Themes in Valediction: Forbidding Mourning


The obvious theme in A Valediction: Forbidding Mourning is that of Separation. As with all valediction poetry, separation is naturally a cause for grief, and therefore either consolation or fortitude are needed. Donne comes to this theme from another one: The nature and completeness of the lover's world. For him, this completeness has a sacred, even mystical, force. Hence

T'were a prophanation of our joyes
To tell the layetie our love.

where laity means those who are not part of the order of ‘priests', or those initiated into the religion of love. In the end, he has to admit that their love is so mysterious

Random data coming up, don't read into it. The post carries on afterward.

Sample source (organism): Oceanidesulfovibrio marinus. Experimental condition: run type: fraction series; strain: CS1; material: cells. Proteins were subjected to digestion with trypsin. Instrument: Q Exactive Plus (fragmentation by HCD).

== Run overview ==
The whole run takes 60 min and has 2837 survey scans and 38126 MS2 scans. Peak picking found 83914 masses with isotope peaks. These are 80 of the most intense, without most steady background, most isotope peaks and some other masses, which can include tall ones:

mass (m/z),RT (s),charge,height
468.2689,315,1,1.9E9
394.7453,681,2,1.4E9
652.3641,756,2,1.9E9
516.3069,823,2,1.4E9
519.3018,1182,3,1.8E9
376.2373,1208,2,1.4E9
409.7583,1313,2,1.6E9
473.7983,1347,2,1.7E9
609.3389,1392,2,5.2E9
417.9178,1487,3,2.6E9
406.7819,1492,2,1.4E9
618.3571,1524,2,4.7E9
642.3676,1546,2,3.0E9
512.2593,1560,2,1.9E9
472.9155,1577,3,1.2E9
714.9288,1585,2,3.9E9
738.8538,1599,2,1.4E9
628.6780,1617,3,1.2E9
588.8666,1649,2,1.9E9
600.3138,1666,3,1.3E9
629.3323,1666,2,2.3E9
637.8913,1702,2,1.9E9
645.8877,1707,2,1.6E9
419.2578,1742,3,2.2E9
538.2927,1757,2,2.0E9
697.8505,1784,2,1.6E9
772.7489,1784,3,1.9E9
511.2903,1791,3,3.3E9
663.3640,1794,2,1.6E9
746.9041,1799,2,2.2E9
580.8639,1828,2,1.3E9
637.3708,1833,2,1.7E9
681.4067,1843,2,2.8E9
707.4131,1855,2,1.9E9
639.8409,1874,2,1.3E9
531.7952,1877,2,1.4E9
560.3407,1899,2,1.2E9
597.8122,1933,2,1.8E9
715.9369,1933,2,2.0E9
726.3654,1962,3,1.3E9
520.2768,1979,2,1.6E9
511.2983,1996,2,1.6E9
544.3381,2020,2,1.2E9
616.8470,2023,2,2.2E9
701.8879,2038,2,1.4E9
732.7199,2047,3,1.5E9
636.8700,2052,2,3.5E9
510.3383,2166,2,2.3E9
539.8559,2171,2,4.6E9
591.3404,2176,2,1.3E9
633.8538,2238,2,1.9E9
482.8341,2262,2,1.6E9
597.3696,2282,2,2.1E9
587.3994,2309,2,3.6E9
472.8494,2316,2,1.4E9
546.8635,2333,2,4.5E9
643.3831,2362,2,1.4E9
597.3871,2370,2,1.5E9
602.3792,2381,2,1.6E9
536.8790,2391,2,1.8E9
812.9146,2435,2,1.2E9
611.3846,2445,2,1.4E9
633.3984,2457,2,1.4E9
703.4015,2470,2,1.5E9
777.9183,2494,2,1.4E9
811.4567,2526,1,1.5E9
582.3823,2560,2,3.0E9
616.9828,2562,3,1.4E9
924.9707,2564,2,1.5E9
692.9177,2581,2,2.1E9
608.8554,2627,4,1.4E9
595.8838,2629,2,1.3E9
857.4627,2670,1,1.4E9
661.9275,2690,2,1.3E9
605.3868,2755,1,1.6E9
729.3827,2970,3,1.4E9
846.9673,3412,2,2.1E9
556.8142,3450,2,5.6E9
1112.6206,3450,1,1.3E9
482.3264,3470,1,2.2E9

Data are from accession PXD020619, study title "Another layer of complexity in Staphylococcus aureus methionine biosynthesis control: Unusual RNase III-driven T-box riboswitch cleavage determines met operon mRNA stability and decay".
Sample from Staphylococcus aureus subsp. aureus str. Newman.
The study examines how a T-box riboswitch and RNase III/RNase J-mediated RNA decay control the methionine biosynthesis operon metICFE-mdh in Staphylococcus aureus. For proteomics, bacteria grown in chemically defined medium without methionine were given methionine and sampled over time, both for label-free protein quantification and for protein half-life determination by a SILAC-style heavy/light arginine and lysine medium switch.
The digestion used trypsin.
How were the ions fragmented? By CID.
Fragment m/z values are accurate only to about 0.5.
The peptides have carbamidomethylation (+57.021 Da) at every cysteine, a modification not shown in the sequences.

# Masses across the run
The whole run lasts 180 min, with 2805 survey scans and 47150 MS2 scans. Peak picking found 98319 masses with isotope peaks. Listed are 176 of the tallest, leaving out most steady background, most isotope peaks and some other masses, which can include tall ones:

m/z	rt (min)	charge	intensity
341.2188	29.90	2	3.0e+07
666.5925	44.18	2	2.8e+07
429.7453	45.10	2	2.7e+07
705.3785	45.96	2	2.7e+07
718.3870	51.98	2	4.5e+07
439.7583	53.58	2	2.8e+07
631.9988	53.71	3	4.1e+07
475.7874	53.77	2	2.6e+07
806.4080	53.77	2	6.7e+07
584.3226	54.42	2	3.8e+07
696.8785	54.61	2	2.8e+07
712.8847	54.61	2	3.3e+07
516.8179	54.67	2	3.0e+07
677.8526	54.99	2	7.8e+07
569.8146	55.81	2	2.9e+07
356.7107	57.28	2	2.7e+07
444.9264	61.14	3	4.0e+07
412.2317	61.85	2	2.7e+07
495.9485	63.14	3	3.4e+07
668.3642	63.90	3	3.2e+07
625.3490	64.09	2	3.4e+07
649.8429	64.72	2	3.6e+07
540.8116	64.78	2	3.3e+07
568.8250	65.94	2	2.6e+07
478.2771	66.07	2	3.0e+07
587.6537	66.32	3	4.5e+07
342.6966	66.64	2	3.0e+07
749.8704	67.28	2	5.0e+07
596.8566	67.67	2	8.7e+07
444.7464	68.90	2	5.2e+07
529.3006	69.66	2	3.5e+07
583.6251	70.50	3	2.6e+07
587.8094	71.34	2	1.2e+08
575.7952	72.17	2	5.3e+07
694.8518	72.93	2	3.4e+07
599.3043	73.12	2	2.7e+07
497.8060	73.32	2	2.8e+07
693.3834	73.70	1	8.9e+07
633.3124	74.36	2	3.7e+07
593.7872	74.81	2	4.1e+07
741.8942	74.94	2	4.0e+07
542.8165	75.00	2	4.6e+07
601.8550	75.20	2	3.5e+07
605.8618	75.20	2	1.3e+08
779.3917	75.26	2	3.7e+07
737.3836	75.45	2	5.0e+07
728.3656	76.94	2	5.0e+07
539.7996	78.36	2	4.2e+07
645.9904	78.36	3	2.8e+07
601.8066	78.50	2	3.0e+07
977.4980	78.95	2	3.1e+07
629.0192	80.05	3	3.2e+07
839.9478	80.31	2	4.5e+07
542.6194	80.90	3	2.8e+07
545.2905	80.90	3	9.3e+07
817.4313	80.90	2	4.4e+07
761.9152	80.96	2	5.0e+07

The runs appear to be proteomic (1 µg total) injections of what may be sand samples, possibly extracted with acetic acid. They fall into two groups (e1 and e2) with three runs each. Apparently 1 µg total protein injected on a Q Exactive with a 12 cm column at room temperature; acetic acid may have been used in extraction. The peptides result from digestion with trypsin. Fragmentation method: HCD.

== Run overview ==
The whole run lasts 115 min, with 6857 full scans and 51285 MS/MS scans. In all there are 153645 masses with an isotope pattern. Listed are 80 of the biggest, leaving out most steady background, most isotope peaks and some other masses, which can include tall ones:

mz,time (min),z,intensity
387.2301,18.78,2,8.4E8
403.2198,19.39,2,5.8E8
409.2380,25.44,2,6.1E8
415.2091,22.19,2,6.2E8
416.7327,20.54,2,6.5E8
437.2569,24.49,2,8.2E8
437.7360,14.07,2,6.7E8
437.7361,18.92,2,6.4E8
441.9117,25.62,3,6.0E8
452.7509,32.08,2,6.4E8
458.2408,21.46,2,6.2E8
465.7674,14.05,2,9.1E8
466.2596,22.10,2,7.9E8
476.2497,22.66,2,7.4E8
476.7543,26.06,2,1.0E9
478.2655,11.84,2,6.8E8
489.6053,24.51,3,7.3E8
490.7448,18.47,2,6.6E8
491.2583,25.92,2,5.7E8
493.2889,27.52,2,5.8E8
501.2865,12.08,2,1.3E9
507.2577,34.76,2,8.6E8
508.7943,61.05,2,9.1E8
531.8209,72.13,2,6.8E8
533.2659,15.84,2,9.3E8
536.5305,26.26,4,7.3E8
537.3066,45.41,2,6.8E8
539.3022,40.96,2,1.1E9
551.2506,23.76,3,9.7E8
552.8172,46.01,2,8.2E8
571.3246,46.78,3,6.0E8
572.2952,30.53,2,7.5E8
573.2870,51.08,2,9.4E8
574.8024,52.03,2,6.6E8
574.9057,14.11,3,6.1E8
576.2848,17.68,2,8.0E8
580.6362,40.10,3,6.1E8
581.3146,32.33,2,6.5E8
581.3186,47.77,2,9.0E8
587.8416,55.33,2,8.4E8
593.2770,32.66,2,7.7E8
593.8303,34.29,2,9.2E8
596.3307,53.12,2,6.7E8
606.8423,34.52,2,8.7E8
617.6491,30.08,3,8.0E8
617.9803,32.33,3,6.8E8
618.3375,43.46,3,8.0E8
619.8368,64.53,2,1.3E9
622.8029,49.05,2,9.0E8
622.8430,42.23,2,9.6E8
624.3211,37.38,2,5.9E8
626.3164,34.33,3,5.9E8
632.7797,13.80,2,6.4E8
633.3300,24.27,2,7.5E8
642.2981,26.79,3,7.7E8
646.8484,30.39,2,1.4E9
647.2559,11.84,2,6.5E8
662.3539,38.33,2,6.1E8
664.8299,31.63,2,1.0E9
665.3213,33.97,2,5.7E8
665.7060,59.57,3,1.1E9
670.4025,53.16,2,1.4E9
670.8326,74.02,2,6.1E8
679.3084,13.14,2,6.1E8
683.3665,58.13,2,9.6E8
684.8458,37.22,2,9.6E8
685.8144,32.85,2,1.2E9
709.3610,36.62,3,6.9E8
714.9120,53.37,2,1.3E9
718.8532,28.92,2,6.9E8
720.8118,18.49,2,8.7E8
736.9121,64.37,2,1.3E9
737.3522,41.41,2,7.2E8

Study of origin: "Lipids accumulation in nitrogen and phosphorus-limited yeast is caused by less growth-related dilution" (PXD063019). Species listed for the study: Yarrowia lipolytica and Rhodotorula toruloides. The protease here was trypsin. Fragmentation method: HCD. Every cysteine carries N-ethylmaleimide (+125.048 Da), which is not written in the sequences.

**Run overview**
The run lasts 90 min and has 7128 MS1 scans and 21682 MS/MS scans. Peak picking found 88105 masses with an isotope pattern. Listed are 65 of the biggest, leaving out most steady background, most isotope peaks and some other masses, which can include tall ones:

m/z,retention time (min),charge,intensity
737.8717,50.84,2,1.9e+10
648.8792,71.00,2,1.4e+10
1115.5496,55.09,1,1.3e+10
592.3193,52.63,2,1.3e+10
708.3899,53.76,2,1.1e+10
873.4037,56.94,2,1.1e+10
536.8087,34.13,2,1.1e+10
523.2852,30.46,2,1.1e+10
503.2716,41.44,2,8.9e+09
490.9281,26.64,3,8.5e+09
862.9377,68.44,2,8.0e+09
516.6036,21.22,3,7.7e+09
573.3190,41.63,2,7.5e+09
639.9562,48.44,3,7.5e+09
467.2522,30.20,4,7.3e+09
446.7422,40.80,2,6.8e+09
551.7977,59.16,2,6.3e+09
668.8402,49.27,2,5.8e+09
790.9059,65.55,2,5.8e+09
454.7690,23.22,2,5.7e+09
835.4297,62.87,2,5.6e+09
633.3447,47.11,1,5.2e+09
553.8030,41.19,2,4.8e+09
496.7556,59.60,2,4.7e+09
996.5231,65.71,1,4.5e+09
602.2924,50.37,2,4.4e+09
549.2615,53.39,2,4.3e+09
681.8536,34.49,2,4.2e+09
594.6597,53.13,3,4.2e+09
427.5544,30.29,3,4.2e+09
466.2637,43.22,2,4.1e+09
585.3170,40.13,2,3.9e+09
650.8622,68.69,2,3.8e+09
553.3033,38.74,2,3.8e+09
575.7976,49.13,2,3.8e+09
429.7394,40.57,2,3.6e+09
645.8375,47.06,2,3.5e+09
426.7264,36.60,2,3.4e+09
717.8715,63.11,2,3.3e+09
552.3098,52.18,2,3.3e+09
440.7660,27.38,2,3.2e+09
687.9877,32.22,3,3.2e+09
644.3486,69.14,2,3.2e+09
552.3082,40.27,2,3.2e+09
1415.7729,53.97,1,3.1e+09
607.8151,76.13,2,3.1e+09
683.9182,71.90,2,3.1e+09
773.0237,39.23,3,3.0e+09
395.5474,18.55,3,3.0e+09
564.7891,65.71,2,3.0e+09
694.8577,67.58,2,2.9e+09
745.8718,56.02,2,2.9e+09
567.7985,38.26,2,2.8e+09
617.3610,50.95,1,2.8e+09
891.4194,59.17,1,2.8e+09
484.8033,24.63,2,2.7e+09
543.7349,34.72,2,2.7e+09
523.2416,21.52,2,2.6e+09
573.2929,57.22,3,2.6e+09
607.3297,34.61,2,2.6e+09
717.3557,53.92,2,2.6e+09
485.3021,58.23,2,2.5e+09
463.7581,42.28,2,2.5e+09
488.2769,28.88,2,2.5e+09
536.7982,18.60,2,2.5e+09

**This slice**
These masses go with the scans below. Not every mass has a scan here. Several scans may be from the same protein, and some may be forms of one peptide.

That our selves know not what it is

Even so, Donne is human enough to know that beyond the metaphysics of such love, an actual attitude of courage, a stiff upper lip, is what is most helpful to him. It is ‘Thy firmnes' in the end that is likely to help him come home safe and sound, rather than her tears.

Investigating Valediction: Forbidding Mourning
  • Do you think Donne is in denial that the lovers are to be separated?
  • If so, what does he gain?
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